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    1 <TITLE>CGIWrap - Tips and Tricks</TITLE>
    2 <CENTER><H2>CGIWrap - Tips and Tricks</H2></CENTER>
    3 <HR><P>
    6 <PRE>
    7 Ok, here's a few examples on how you can use mod_rewrite to rewrite your 
    8 CGIwrap URL's in a way that is totally transparent to the end user.
   10 Example #1 - Basic Rewriting of CGIwrap URL's
   12 In this example all VirtualHosts are in the format username.domain.com
   13 All user's CGI directory's are ~/cgi/
   15 In httpd.conf :-
   17 # I control the Scope of these Rewrite with a VirtualHost Directive
   18 # I dont want these rewrites to apply to the Main VHost, only to the customers
   19 # VHosts (which are also rewritten)
   20 &lt;VirtualHost;
   22 # set up scriptaliases for the man cgi-bin
   23 ScriptAlias /cgi-bin/ /path/to/main/cgi-bin/
   25 # Init out rewrite engine
   26 RewriteEngine On
   28 RewriteMap lowercase int:tolower
   30 # keep the main CGI bin intact
   31 RewriteCond %{REQUEST_URI} !^/cgi-bin/
   32 # make the requested vhost lowercase in case some doofus uses wierd caps
   33 RewriteCond ${lowercase:%{HTTP_HOST}} ^[a-z-][-0-9]+\.domain\.com$
   35 RewriteRule ^(.+) ${lowercase:%{HTTP_HOST}}$1 [C]
   37 # do the magic
   38 RewriteRule ^([a-z-][-0-9]+)\.domain\.com/cgi/(.*) /cgi-bin/cgiwrap/$1/$2 [PT]
   39 RewriteRule ^([a-z-][-0-9]+)\.domain\.com/cgi-d/(.*) /cgi-bin/cgiwrapd/$1/$2 [PT] 
   40 RewriteRule ^([a-z-][-0-9]+)\.domain\.com/nph-cgi/(.*) /cgi-bin/nph-cgiwrap/$1/$2 [PT]
   41 RewriteRule ^([a-z-][-0-9]+)\.domain\.com/nph-cgi-d/(.*) /cgi-bin/nph-cgiwrapd/$1/$2 [PT]
   43 &lt;VirtualHost>
   45 Example #2 - Rewriting with a RewriteMap
   47 RewriteMap's are alot faster than standard regexp based rewrite because
   48 mod_rewrite caches each map lookup, until the mtime of the mapfile changes,
   49 thus removing the needs for interpratation of the Rules each time they are
   50 requested
   52 This is a complete example, as used on our production webserver
   53 (http://www.server101.com/)
   55 # Again use a VirtualHost directive to control the scope
   56 &lt;VirtualHost;
   57 ScriptAlias /cgi-bin/ /s101/current/cgi-bin/
   59 RewriteEngine On
   60 RewriteMap lowercase int:tolower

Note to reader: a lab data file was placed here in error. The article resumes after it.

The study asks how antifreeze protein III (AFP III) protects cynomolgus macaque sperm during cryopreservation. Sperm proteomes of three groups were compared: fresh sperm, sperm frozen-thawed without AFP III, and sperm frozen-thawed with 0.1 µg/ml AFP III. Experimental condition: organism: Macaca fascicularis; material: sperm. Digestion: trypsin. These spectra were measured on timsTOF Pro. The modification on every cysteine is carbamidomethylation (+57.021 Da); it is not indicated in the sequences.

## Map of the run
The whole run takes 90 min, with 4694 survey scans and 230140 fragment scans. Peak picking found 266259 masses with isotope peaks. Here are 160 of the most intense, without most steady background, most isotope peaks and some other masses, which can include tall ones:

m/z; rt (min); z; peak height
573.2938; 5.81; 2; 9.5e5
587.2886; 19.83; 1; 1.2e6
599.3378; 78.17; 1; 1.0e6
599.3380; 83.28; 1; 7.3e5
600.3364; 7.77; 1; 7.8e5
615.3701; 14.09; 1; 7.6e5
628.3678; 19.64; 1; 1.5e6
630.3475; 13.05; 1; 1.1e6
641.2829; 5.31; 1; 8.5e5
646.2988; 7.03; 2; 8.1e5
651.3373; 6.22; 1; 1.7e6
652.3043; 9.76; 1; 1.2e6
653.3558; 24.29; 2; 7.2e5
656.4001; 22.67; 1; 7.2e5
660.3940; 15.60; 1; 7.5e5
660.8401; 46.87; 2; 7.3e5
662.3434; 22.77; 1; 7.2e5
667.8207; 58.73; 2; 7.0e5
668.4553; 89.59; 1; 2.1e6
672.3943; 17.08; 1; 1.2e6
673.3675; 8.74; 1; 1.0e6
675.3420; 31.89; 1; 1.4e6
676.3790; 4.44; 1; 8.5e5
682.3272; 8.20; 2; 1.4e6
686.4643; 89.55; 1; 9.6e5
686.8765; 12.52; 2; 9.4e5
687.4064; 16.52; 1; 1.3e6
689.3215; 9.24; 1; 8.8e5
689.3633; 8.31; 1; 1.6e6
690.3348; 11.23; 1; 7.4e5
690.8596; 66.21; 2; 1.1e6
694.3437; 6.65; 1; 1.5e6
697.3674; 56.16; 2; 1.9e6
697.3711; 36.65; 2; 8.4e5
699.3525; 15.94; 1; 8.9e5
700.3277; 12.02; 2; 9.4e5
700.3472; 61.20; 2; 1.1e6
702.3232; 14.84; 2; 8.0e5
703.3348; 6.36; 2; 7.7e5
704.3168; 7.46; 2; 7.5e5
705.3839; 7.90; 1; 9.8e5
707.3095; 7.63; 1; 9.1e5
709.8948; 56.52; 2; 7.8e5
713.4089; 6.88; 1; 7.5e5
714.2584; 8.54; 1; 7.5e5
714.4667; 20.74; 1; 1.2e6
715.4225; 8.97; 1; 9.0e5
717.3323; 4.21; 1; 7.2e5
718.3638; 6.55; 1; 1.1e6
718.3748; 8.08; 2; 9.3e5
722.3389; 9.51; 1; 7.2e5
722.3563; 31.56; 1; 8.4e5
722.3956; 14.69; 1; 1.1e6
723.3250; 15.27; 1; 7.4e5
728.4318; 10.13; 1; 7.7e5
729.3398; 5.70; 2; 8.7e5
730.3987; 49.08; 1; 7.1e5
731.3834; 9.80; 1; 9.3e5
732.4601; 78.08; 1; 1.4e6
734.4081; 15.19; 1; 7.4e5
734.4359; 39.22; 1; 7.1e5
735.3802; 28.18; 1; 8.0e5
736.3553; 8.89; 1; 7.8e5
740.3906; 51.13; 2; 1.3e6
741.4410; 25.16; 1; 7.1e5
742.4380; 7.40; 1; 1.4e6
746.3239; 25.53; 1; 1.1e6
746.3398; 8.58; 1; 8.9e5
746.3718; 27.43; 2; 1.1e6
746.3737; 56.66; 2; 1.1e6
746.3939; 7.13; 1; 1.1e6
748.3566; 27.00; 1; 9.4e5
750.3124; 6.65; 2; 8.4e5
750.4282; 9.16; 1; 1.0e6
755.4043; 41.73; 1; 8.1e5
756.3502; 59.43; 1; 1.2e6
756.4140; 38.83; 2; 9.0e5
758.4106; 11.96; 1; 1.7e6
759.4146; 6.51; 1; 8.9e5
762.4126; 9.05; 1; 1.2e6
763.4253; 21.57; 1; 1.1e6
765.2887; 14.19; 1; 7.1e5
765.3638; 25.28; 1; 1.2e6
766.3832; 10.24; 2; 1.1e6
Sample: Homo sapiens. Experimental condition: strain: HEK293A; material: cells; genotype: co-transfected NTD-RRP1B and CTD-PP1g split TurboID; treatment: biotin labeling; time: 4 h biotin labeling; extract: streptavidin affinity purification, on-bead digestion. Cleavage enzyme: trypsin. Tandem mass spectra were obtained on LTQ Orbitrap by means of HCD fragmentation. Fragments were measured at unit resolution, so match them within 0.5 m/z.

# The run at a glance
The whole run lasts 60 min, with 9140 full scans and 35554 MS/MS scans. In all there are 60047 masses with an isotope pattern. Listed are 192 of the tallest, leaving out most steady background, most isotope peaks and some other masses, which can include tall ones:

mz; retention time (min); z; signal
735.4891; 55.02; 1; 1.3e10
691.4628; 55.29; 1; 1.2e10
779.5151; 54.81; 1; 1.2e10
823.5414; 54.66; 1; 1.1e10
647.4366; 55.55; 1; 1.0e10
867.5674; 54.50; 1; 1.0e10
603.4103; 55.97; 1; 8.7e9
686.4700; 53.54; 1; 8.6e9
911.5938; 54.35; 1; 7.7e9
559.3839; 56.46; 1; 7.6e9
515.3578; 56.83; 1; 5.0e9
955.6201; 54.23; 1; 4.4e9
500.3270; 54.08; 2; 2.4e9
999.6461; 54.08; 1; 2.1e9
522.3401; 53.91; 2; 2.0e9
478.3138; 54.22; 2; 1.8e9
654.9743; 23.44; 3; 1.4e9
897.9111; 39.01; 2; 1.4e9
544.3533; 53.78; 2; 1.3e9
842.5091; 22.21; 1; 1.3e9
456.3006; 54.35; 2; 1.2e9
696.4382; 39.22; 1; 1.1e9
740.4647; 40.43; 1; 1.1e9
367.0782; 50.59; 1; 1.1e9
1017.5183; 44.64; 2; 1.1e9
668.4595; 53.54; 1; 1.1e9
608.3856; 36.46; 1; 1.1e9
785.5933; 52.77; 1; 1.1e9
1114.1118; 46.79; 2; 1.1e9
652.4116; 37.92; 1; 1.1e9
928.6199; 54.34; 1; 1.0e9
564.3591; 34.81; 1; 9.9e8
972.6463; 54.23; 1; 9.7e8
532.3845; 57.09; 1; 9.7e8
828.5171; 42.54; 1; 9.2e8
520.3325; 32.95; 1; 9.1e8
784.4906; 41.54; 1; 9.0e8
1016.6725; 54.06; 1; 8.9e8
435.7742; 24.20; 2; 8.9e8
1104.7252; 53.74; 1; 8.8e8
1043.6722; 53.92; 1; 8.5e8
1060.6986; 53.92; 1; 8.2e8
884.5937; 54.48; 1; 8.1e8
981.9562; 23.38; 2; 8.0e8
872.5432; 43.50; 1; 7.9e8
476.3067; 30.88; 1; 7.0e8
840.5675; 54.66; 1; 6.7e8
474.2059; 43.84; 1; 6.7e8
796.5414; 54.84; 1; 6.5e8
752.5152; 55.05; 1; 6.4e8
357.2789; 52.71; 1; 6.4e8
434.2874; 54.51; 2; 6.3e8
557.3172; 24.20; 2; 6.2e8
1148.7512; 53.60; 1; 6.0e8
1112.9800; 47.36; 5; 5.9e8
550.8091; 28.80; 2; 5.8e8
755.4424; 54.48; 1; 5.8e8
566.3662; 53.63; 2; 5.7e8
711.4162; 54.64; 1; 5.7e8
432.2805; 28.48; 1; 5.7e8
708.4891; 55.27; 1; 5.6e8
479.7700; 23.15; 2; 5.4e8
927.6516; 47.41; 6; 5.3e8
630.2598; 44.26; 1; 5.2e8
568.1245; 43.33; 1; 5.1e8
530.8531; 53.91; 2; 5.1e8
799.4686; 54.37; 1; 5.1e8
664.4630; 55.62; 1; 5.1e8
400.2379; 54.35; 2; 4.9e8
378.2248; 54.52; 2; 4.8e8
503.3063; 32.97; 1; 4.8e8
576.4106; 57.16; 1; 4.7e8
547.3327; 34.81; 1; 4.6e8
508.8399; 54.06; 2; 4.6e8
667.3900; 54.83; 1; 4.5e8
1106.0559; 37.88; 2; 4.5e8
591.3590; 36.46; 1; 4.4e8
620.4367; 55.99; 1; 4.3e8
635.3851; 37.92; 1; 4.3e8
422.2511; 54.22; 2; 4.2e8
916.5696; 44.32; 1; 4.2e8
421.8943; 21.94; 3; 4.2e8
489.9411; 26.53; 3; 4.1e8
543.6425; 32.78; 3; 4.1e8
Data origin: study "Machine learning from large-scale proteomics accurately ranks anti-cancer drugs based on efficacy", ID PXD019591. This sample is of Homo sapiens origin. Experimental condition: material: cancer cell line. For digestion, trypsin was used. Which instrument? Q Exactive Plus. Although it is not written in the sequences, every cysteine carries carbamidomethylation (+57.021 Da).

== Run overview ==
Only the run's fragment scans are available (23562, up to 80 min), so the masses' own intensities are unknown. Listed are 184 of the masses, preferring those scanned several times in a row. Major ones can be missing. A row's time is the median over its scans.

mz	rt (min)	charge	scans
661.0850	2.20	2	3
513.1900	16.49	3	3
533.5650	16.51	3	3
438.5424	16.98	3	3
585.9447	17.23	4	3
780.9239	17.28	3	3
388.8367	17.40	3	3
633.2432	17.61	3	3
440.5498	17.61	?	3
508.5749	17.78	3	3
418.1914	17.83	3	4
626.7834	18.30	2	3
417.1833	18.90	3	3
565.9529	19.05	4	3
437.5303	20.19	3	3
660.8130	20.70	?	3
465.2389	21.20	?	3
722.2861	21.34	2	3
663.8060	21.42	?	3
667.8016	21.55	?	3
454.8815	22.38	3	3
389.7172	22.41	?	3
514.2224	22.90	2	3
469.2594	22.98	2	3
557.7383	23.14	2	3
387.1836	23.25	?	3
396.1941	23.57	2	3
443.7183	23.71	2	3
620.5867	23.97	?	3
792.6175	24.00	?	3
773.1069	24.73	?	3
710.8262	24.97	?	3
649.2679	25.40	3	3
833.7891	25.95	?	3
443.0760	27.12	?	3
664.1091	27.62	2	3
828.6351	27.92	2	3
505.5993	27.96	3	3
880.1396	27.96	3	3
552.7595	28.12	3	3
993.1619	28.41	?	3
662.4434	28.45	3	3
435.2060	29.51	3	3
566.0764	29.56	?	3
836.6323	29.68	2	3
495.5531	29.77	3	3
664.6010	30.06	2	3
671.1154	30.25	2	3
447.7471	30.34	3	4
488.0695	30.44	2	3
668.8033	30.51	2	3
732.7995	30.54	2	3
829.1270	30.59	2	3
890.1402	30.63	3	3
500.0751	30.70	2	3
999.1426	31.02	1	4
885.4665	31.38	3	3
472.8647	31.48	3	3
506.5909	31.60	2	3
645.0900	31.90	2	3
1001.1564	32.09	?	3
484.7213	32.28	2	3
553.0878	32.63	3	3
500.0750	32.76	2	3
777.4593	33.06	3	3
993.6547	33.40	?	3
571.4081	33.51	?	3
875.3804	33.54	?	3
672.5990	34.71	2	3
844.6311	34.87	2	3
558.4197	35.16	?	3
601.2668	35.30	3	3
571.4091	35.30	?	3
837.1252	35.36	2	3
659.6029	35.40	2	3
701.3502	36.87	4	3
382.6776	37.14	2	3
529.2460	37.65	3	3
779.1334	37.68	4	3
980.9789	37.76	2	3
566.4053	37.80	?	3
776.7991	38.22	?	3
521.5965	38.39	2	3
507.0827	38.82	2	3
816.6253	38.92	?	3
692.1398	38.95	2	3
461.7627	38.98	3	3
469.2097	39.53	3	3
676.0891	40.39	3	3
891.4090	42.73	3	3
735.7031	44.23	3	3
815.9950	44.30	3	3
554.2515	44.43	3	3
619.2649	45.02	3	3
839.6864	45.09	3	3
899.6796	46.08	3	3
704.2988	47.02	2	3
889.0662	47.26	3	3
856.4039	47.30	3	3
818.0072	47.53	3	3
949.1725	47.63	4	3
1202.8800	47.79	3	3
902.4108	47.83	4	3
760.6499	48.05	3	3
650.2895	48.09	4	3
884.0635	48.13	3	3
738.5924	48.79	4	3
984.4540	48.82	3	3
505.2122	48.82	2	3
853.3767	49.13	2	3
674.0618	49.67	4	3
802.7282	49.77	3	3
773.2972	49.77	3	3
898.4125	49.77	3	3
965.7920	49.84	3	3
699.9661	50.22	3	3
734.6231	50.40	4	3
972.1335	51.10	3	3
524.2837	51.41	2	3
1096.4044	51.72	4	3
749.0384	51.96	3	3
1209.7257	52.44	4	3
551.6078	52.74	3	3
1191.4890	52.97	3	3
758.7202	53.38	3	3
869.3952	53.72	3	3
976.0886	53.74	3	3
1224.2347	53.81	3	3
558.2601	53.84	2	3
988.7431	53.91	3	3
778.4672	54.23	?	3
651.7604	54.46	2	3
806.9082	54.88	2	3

61 # map file which contains key/value information for all our customer
   62 # subdomains (username.server101.com) and any domains they host with us
   63 # map file is of format
   64 # username.server101.com /s101/home/user
   65 # domain.com /s101/home/user
   66 # www.domain.com /s101/home/user
   67 RewriteMap vhost dbm:/etc/apache/hostmap
   68 # map file which contains key/value information for path info for customers
   69 # cgi 
   70 # format:
   71 # username.server101.com /cgi-bin/cgiwrap/
   72 # ...
   73 RewriteMap cgi   dbm:/etc/apache/cgimap
   75 # keep our CGI bin intact
   76 RewriteCond %{REQUEST_URI} !^/cgi-bin/
   77 # Other Aliases we have that we want to stay intact
   78 RweriteCond %{REQUEST_URI} !^/icons/
   79 RewriteCond %{REQUEST_URI} !^/cgi/
   80 RewriteCond %{REQUEST_URI} !^/stats/images/
   81 # we dont want the machine's name to be rewritten or even attempt to be
   82 # rewritten as a failed map lookup will cause a pass through of the main vhost
   83 RewriteCond ${lowercase:%{HTTP_HOST}} !^launch.server101.com$ [NC]
   84 # heres where the magic starts
   85 RewriteCond ${lowercase:%{HTTP_HOST}} ^(.+)$
   86 RewriteCond ${vhost:%1} ^(/.*)$
   87 RewriteRule ^/(.*) %1/$1
   89 # Ok with the handling of the user vhosts/domains out of the way we can get on
   90 # to the CGI stuff
   92 # all our users personal cgi's are ~/cgi/
   93 RewriteCond %{REQUEST_URI}  ^/cgi/
   94 # keep the global cgi-bin intact still
   95 RewriteCond %{REQUEST_URI} !^/cgi-bin/
   96 # and our other aliases
   97 RewriteCond %{REQUEST_URI} !^/icons/
   98 RewriteCond %{REQUEST_URI} !^/stats/images/
   99 # here we go again...